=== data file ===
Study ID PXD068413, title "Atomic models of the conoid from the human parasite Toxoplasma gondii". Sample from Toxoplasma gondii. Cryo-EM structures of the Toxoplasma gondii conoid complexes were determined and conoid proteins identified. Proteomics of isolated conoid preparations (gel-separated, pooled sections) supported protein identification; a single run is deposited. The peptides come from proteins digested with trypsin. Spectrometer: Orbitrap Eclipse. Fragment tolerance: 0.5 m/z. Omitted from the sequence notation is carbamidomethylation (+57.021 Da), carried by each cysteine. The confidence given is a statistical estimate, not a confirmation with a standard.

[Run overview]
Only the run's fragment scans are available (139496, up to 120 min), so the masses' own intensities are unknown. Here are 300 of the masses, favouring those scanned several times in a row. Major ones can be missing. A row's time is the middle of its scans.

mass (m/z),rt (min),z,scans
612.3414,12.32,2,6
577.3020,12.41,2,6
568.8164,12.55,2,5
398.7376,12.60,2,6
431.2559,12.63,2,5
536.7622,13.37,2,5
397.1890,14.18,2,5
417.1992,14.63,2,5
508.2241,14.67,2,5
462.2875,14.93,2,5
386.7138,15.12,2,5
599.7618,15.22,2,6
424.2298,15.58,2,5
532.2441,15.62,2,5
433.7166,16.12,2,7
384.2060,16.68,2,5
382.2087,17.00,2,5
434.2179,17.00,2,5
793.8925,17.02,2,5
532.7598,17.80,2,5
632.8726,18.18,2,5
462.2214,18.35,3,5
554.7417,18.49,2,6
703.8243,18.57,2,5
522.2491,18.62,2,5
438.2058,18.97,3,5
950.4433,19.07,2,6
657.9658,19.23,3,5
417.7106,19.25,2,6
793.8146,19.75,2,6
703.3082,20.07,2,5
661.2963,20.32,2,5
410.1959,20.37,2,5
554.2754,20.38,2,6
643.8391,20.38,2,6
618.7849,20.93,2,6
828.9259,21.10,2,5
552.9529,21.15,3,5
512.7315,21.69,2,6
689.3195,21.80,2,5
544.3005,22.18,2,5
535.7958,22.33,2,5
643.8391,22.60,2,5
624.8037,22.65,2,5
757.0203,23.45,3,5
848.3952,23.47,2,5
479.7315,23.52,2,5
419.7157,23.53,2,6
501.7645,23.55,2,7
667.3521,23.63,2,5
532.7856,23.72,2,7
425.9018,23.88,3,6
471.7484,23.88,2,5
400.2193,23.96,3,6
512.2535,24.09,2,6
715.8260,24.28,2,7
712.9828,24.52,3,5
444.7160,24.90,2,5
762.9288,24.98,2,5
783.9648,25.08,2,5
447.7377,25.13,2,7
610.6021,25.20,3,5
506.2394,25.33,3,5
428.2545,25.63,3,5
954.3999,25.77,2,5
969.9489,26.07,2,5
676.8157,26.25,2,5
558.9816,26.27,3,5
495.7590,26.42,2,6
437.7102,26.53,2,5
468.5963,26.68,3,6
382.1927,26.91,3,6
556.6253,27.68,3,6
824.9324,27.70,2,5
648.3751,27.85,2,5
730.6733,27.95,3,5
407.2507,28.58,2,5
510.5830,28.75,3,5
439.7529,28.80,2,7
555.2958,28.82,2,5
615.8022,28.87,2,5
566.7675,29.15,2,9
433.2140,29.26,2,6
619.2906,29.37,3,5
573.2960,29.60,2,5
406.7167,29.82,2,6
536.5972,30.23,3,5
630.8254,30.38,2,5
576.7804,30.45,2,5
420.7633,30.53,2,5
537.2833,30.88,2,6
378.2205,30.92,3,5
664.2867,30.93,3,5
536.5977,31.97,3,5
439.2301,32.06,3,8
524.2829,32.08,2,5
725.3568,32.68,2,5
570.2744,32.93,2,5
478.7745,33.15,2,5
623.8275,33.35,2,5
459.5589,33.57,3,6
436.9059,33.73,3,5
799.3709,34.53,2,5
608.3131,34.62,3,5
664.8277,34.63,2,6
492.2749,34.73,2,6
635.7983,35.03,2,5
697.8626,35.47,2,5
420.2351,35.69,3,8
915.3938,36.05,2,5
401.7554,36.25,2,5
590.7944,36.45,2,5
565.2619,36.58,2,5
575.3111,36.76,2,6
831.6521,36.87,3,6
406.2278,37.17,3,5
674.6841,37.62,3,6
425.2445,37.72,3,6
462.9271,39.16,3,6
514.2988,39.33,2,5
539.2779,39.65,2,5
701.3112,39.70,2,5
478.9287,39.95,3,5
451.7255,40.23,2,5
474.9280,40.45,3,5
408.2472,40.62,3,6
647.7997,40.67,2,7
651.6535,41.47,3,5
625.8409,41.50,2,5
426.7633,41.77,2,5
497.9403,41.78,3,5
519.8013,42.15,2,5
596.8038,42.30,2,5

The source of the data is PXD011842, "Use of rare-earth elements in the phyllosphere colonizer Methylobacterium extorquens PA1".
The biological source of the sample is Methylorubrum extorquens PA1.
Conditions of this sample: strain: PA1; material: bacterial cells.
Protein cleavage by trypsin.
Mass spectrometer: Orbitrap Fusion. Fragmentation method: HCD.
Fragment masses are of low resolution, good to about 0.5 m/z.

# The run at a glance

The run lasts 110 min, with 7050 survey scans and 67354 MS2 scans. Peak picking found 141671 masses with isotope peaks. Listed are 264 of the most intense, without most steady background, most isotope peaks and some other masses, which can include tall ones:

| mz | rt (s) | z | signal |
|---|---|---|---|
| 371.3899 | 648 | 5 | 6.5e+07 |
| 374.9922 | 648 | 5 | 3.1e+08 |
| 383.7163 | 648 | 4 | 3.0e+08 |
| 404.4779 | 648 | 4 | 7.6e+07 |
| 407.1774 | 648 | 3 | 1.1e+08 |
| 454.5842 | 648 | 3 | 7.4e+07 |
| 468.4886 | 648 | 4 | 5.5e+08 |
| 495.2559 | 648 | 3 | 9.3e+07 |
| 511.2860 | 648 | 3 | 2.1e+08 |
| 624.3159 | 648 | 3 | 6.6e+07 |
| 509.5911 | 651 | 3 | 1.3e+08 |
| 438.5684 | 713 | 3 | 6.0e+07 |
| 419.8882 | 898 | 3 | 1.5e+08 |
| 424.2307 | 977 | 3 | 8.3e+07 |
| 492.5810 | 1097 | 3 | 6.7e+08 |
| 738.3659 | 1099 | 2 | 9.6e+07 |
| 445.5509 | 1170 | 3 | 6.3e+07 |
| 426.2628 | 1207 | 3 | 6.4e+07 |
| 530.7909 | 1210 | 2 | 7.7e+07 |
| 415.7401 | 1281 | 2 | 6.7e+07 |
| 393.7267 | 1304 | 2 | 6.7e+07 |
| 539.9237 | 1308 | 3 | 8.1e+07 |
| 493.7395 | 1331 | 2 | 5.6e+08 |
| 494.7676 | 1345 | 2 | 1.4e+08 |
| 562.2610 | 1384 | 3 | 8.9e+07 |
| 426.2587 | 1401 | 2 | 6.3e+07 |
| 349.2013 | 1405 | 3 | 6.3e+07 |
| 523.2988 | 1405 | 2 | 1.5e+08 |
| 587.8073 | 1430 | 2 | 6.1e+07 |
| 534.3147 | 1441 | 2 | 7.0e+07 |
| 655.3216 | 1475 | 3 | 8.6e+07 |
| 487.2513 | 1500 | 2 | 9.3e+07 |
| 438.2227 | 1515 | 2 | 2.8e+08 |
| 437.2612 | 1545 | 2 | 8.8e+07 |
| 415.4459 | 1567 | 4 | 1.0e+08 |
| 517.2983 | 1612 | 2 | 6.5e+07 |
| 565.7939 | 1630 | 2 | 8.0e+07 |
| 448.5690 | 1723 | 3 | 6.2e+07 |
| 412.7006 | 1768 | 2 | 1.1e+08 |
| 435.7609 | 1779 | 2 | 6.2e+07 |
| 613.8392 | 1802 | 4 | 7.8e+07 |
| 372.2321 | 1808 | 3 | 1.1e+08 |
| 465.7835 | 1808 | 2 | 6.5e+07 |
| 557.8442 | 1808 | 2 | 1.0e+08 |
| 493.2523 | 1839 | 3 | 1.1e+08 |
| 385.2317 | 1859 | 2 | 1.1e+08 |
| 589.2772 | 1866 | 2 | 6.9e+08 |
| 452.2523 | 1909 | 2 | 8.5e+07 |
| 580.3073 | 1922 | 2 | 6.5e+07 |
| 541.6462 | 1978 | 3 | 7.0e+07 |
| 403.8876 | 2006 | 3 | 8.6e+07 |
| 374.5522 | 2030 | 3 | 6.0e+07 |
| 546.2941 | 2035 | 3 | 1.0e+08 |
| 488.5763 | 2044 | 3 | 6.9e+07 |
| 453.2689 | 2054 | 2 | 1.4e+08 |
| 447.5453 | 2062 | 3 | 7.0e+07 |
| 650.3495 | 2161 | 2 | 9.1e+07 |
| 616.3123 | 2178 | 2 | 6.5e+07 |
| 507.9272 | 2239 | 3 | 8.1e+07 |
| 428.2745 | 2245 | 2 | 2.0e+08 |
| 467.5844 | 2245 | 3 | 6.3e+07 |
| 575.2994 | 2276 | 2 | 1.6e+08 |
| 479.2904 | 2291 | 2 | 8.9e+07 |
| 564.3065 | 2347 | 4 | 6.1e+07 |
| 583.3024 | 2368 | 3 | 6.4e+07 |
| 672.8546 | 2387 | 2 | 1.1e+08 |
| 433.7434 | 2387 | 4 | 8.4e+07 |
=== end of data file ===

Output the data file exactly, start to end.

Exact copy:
Study ID PXD068413, title "Atomic models of the conoid from the human parasite Toxoplasma gondii". Sample from Toxoplasma gondii. Cryo-EM structures of the Toxoplasma gondii conoid complexes were determined and conoid proteins identified. Proteomics of isolated conoid preparations (gel-separated, pooled sections) supported protein identification; a single run is deposited. The peptides come from proteins digested with trypsin. Spectrometer: Orbitrap Eclipse. Fragment tolerance: 0.5 m/z. Omitted from the sequence notation is carbamidomethylation (+57.021 Da), carried by each cysteine. The confidence given is a statistical estimate, not a confirmation with a standard.

[Run overview]
Only the run's fragment scans are available (139496, up to 120 min), so the masses' own intensities are unknown. Here are 300 of the masses, favouring those scanned several times in a row. Major ones can be missing. A row's time is the middle of its scans.

mass (m/z),rt (min),z,scans
612.3414,12.32,2,6
577.3020,12.41,2,6
568.8164,12.55,2,5
398.7376,12.60,2,6
431.2559,12.63,2,5
536.7622,13.37,2,5
397.1890,14.18,2,5
417.1992,14.63,2,5
508.2241,14.67,2,5
462.2875,14.93,2,5
386.7138,15.12,2,5
599.7618,15.22,2,6
424.2298,15.58,2,5
532.2441,15.62,2,5
433.7166,16.12,2,7
384.2060,16.68,2,5
382.2087,17.00,2,5
434.2179,17.00,2,5
793.8925,17.02,2,5
532.7598,17.80,2,5
632.8726,18.18,2,5
462.2214,18.35,3,5
554.7417,18.49,2,6
703.8243,18.57,2,5
522.2491,18.62,2,5
438.2058,18.97,3,5
950.4433,19.07,2,6
657.9658,19.23,3,5
417.7106,19.25,2,6
793.8146,19.75,2,6
703.3082,20.07,2,5
661.2963,20.32,2,5
410.1959,20.37,2,5
554.2754,20.38,2,6
643.8391,20.38,2,6
618.7849,20.93,2,6
828.9259,21.10,2,5
552.9529,21.15,3,5
512.7315,21.69,2,6
689.3195,21.80,2,5
544.3005,22.18,2,5
535.7958,22.33,2,5
643.8391,22.60,2,5
624.8037,22.65,2,5
757.0203,23.45,3,5
848.3952,23.47,2,5
479.7315,23.52,2,5
419.7157,23.53,2,6
501.7645,23.55,2,7
667.3521,23.63,2,5
532.7856,23.72,2,7
425.9018,23.88,3,6
471.7484,23.88,2,5
400.2193,23.96,3,6
512.2535,24.09,2,6
715.8260,24.28,2,7
712.9828,24.52,3,5
444.7160,24.90,2,5
762.9288,24.98,2,5
783.9648,25.08,2,5
447.7377,25.13,2,7
610.6021,25.20,3,5
506.2394,25.33,3,5
428.2545,25.63,3,5
954.3999,25.77,2,5
969.9489,26.07,2,5
676.8157,26.25,2,5
558.9816,26.27,3,5
495.7590,26.42,2,6
437.7102,26.53,2,5
468.5963,26.68,3,6
382.1927,26.91,3,6
556.6253,27.68,3,6
824.9324,27.70,2,5
648.3751,27.85,2,5
730.6733,27.95,3,5
407.2507,28.58,2,5
510.5830,28.75,3,5
439.7529,28.80,2,7
555.2958,28.82,2,5
615.8022,28.87,2,5
566.7675,29.15,2,9
433.2140,29.26,2,6
619.2906,29.37,3,5
573.2960,29.60,2,5
406.7167,29.82,2,6
536.5972,30.23,3,5
630.8254,30.38,2,5
576.7804,30.45,2,5
420.7633,30.53,2,5
537.2833,30.88,2,6
378.2205,30.92,3,5
664.2867,30.93,3,5
536.5977,31.97,3,5
439.2301,32.06,3,8
524.2829,32.08,2,5
725.3568,32.68,2,5
570.2744,32.93,2,5
478.7745,33.15,2,5
623.8275,33.35,2,5
459.5589,33.57,3,6
436.9059,33.73,3,5
799.3709,34.53,2,5
608.3131,34.62,3,5
664.8277,34.63,2,6
492.2749,34.73,2,6
635.7983,35.03,2,5
697.8626,35.47,2,5
420.2351,35.69,3,8
915.3938,36.05,2,5
401.7554,36.25,2,5
590.7944,36.45,2,5
565.2619,36.58,2,5
575.3111,36.76,2,6
831.6521,36.87,3,6
406.2278,37.17,3,5
674.6841,37.62,3,6
425.2445,37.72,3,6
462.9271,39.16,3,6
514.2988,39.33,2,5
539.2779,39.65,2,5
701.3112,39.70,2,5
478.9287,39.95,3,5
451.7255,40.23,2,5
474.9280,40.45,3,5
408.2472,40.62,3,6
647.7997,40.67,2,7
651.6535,41.47,3,5
625.8409,41.50,2,5
426.7633,41.77,2,5
497.9403,41.78,3,5
519.8013,42.15,2,5
596.8038,42.30,2,5

The source of the data is PXD011842, "Use of rare-earth elements in the phyllosphere colonizer Methylobacterium extorquens PA1".
The biological source of the sample is Methylorubrum extorquens PA1.
Conditions of this sample: strain: PA1; material: bacterial cells.
Protein cleavage by trypsin.
Mass spectrometer: Orbitrap Fusion. Fragmentation method: HCD.
Fragment masses are of low resolution, good to about 0.5 m/z.

# The run at a glance

The run lasts 110 min, with 7050 survey scans and 67354 MS2 scans. Peak picking found 141671 masses with isotope peaks. Listed are 264 of the most intense, without most steady background, most isotope peaks and some other masses, which can include tall ones:

| mz | rt (s) | z | signal |
|---|---|---|---|
| 371.3899 | 648 | 5 | 6.5e+07 |
| 374.9922 | 648 | 5 | 3.1e+08 |
| 383.7163 | 648 | 4 | 3.0e+08 |
| 404.4779 | 648 | 4 | 7.6e+07 |
| 407.1774 | 648 | 3 | 1.1e+08 |
| 454.5842 | 648 | 3 | 7.4e+07 |
| 468.4886 | 648 | 4 | 5.5e+08 |
| 495.2559 | 648 | 3 | 9.3e+07 |
| 511.2860 | 648 | 3 | 2.1e+08 |
| 624.3159 | 648 | 3 | 6.6e+07 |
| 509.5911 | 651 | 3 | 1.3e+08 |
| 438.5684 | 713 | 3 | 6.0e+07 |
| 419.8882 | 898 | 3 | 1.5e+08 |
| 424.2307 | 977 | 3 | 8.3e+07 |
| 492.5810 | 1097 | 3 | 6.7e+08 |
| 738.3659 | 1099 | 2 | 9.6e+07 |
| 445.5509 | 1170 | 3 | 6.3e+07 |
| 426.2628 | 1207 | 3 | 6.4e+07 |
| 530.7909 | 1210 | 2 | 7.7e+07 |
| 415.7401 | 1281 | 2 | 6.7e+07 |
| 393.7267 | 1304 | 2 | 6.7e+07 |
| 539.9237 | 1308 | 3 | 8.1e+07 |
| 493.7395 | 1331 | 2 | 5.6e+08 |
| 494.7676 | 1345 | 2 | 1.4e+08 |
| 562.2610 | 1384 | 3 | 8.9e+07 |
| 426.2587 | 1401 | 2 | 6.3e+07 |
| 349.2013 | 1405 | 3 | 6.3e+07 |
| 523.2988 | 1405 | 2 | 1.5e+08 |
| 587.8073 | 1430 | 2 | 6.1e+07 |
| 534.3147 | 1441 | 2 | 7.0e+07 |
| 655.3216 | 1475 | 3 | 8.6e+07 |
| 487.2513 | 1500 | 2 | 9.3e+07 |
| 438.2227 | 1515 | 2 | 2.8e+08 |
| 437.2612 | 1545 | 2 | 8.8e+07 |
| 415.4459 | 1567 | 4 | 1.0e+08 |
| 517.2983 | 1612 | 2 | 6.5e+07 |
| 565.7939 | 1630 | 2 | 8.0e+07 |
| 448.5690 | 1723 | 3 | 6.2e+07 |
| 412.7006 | 1768 | 2 | 1.1e+08 |
| 435.7609 | 1779 | 2 | 6.2e+07 |
| 613.8392 | 1802 | 4 | 7.8e+07 |
| 372.2321 | 1808 | 3 | 1.1e+08 |
| 465.7835 | 1808 | 2 | 6.5e+07 |
| 557.8442 | 1808 | 2 | 1.0e+08 |
| 493.2523 | 1839 | 3 | 1.1e+08 |
| 385.2317 | 1859 | 2 | 1.1e+08 |
| 589.2772 | 1866 | 2 | 6.9e+08 |
| 452.2523 | 1909 | 2 | 8.5e+07 |
| 580.3073 | 1922 | 2 | 6.5e+07 |
| 541.6462 | 1978 | 3 | 7.0e+07 |
| 403.8876 | 2006 | 3 | 8.6e+07 |
| 374.5522 | 2030 | 3 | 6.0e+07 |
| 546.2941 | 2035 | 3 | 1.0e+08 |
| 488.5763 | 2044 | 3 | 6.9e+07 |
| 453.2689 | 2054 | 2 | 1.4e+08 |
| 447.5453 | 2062 | 3 | 7.0e+07 |
| 650.3495 | 2161 | 2 | 9.1e+07 |
| 616.3123 | 2178 | 2 | 6.5e+07 |
| 507.9272 | 2239 | 3 | 8.1e+07 |
| 428.2745 | 2245 | 2 | 2.0e+08 |
| 467.5844 | 2245 | 3 | 6.3e+07 |
| 575.2994 | 2276 | 2 | 1.6e+08 |
| 479.2904 | 2291 | 2 | 8.9e+07 |
| 564.3065 | 2347 | 4 | 6.1e+07 |
| 583.3024 | 2368 | 3 | 6.4e+07 |
| 672.8546 | 2387 | 2 | 1.1e+08 |
| 433.7434 | 2387 | 4 | 8.4e+07 |